New Zealand Drowsy Driver Awareness Day
This year’s New Zealand Drowsy Driver Awareness Day is making drivers aware of the dangers of ‘micro-sleeping’ on the roads.
A ‘micro-sleep’ is a brief sleep episode that lasts between 3-10 seconds. Micro-sleeps can occur at any time that a person is sleep deprived. This can be as a result of poor quality sleep, sleep debt build-up, staying up late, socialising or working long hours…etc
In a 3 second micro-sleep a vehicle travels 83 metres (almost the length of a football field) when travelling at 100 km/hr ! This is well across the centreline of the road and the cause of many head-on crashes. Your eyes do not have to be shut for your mind to be asleep !
Drowsy driving crashes are underreported in New Zealand, but road safety experts now accept that drowsy driving is a factor in over 20% of crashes.
The AKILLA drowsy driving educational campaign was set up to educate New Zealanders about the dangers of drowsy driving. The campaign was officially launched on May 31st 2005. The New Zealand Drowsy Driver Awareness Day was acknowledged by Government transport ministers in their new policy speeches (‘A Planned Educational Strategy’ - released on the 13th 2006, at Parliament.)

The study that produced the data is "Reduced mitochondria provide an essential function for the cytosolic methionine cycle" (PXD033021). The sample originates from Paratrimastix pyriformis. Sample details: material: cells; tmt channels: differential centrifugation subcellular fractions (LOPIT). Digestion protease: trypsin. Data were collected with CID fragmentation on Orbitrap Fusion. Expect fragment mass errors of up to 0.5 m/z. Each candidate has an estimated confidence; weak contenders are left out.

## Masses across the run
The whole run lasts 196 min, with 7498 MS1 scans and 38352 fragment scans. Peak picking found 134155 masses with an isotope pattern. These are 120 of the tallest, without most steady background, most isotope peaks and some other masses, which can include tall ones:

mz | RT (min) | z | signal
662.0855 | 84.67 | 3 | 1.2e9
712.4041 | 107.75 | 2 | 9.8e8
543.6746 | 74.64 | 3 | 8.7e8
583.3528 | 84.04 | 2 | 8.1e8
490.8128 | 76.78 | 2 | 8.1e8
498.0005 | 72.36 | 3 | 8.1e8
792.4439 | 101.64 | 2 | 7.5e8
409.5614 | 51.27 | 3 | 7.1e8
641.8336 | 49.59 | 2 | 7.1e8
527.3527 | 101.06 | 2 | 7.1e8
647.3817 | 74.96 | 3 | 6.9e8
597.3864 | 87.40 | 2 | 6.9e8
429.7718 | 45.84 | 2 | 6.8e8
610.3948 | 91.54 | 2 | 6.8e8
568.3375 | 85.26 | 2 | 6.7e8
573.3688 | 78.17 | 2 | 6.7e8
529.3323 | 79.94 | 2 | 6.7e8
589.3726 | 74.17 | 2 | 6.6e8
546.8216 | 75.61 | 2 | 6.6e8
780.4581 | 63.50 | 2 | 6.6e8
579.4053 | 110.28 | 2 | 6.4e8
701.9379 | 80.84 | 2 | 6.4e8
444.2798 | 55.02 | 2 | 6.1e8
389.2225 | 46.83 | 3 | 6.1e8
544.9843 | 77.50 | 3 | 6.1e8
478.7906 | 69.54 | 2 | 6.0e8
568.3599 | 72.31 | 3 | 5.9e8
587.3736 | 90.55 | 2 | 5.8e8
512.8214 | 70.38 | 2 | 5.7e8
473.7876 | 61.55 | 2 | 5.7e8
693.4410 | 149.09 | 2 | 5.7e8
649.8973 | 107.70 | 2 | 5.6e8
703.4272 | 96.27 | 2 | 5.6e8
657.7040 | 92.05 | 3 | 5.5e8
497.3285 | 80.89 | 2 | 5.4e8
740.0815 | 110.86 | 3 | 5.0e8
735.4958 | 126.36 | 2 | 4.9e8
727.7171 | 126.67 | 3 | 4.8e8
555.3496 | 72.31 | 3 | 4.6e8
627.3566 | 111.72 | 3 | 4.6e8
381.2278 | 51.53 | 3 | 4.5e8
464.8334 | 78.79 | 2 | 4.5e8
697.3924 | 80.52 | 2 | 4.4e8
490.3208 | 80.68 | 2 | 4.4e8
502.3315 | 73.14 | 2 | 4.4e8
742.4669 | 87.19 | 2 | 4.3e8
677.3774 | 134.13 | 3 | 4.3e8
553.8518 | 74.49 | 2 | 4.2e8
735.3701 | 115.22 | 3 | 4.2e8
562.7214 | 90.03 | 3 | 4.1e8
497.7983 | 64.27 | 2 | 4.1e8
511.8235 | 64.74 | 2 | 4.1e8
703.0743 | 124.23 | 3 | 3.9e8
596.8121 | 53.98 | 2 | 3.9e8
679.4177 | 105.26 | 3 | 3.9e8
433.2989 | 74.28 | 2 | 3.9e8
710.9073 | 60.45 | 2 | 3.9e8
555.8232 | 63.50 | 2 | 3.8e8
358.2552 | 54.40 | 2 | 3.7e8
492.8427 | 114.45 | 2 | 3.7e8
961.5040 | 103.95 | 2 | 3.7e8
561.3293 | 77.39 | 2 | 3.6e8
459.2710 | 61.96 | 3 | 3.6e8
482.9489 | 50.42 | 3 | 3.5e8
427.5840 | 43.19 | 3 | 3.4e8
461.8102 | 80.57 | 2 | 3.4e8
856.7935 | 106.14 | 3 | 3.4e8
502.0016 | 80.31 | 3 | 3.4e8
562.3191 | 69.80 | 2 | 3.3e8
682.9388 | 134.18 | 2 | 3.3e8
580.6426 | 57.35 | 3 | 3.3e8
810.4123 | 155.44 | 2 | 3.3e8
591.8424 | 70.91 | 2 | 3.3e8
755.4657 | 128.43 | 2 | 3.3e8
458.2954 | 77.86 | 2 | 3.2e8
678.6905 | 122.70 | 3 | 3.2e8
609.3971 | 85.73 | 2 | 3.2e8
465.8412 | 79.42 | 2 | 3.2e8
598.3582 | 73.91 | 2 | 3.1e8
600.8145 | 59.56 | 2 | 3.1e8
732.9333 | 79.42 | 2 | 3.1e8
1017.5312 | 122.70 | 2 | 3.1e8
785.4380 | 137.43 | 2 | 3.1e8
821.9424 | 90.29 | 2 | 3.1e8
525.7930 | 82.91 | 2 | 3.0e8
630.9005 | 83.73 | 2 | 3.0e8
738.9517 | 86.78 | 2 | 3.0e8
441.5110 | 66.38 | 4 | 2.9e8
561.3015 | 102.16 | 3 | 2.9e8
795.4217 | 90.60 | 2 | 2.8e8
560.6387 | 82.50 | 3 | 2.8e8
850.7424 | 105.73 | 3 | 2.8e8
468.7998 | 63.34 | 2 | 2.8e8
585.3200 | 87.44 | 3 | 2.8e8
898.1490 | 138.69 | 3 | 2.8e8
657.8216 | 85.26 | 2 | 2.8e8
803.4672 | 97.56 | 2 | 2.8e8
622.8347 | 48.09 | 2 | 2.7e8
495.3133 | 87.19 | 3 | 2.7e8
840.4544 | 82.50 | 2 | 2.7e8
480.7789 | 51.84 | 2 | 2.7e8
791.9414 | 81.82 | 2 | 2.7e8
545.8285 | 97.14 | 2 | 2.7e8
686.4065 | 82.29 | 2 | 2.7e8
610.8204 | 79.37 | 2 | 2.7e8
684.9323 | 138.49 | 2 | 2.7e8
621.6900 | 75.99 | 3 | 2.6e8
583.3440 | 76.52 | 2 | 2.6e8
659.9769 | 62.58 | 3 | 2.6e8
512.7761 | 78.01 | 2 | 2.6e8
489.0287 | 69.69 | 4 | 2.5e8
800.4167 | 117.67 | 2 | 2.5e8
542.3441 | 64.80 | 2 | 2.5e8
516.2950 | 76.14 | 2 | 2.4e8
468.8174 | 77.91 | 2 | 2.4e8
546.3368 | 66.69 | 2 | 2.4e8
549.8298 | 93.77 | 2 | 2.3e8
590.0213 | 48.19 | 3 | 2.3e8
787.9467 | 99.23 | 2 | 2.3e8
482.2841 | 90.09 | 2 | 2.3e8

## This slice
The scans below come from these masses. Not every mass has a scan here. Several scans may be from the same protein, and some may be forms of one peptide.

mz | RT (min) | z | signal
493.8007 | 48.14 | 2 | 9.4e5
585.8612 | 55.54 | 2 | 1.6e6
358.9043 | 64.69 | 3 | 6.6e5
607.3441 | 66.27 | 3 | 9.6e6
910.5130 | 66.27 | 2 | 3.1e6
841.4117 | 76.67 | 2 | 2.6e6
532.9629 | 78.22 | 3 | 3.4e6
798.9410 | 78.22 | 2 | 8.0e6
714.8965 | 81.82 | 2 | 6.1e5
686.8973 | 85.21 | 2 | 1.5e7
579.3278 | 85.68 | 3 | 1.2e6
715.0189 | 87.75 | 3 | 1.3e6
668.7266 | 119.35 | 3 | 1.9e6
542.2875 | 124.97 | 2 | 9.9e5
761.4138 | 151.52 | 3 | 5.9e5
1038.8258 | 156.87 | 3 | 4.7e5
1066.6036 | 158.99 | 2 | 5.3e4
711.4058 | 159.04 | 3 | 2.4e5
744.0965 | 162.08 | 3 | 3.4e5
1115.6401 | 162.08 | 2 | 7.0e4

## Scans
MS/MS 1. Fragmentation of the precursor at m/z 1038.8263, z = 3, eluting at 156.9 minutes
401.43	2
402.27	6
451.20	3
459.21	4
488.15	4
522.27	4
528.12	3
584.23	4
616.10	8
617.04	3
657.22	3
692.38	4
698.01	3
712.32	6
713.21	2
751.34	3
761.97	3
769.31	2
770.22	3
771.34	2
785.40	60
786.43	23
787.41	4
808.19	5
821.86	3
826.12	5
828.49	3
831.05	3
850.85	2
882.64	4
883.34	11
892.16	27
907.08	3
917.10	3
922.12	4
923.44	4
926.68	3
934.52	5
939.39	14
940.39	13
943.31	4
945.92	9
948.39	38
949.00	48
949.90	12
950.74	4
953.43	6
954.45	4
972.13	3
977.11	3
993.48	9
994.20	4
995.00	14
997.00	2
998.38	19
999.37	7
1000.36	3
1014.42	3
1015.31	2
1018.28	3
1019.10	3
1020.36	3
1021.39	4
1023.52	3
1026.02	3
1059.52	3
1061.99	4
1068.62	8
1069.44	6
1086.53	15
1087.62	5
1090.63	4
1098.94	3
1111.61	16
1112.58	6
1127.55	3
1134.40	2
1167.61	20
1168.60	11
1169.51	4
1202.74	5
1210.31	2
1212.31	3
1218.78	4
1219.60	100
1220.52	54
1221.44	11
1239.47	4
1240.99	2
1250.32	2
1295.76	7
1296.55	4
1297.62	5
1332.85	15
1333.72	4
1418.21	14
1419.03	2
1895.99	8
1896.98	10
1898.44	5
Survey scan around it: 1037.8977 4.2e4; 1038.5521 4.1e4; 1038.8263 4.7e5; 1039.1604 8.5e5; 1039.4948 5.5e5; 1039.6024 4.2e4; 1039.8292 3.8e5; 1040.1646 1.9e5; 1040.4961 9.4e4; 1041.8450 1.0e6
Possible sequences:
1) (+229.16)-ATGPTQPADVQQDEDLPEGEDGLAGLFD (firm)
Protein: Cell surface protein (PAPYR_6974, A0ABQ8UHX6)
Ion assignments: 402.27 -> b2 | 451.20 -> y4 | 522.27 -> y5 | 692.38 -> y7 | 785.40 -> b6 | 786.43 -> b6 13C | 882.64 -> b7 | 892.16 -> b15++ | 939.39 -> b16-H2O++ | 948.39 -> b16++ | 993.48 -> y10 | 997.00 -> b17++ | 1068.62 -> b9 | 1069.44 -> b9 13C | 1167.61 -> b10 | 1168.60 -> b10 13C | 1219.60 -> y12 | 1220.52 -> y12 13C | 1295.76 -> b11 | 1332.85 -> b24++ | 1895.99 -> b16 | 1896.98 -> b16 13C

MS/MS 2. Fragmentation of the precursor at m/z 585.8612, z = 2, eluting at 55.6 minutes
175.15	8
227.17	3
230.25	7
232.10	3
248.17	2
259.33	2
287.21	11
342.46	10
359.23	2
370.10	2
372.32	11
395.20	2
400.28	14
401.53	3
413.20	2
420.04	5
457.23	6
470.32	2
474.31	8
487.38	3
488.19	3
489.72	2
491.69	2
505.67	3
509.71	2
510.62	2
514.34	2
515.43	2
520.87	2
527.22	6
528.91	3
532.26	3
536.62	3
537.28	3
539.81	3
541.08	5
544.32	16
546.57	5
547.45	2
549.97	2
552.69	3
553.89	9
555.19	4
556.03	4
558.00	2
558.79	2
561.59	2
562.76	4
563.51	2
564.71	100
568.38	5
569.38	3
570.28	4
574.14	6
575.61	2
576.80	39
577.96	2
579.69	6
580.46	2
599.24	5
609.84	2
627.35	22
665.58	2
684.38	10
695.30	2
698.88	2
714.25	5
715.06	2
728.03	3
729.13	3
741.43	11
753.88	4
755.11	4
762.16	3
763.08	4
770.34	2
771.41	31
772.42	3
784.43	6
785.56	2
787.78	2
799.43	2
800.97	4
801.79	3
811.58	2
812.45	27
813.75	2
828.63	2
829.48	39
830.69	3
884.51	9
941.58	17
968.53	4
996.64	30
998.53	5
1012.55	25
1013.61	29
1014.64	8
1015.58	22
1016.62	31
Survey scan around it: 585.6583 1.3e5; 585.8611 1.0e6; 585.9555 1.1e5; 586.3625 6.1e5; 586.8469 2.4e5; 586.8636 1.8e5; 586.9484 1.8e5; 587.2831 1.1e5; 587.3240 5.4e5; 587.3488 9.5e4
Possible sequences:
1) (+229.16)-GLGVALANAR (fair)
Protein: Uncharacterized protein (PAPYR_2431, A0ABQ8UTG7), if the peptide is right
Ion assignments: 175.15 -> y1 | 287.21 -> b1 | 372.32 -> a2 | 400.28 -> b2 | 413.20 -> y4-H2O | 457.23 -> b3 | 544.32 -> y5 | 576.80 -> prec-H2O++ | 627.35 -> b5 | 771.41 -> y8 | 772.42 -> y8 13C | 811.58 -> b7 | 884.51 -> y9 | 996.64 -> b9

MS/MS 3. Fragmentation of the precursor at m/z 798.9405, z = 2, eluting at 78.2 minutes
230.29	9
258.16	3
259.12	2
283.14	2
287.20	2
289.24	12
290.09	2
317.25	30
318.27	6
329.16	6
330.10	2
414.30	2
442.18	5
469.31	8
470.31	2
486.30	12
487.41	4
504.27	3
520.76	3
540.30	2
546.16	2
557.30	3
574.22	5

More educational information, including real life experiences of drowsy driving are available on the official AKILLA campaign website that can be found at www.akilla.co.nz
New Zealand Sleep Safety Ltd is one of only two New Zealand members of the Global Alliance of NGO’s for Road Safety. Together the members have recently won the prestigious Prince Michael International Road Safety Award for the “Commit To Act Campaign”.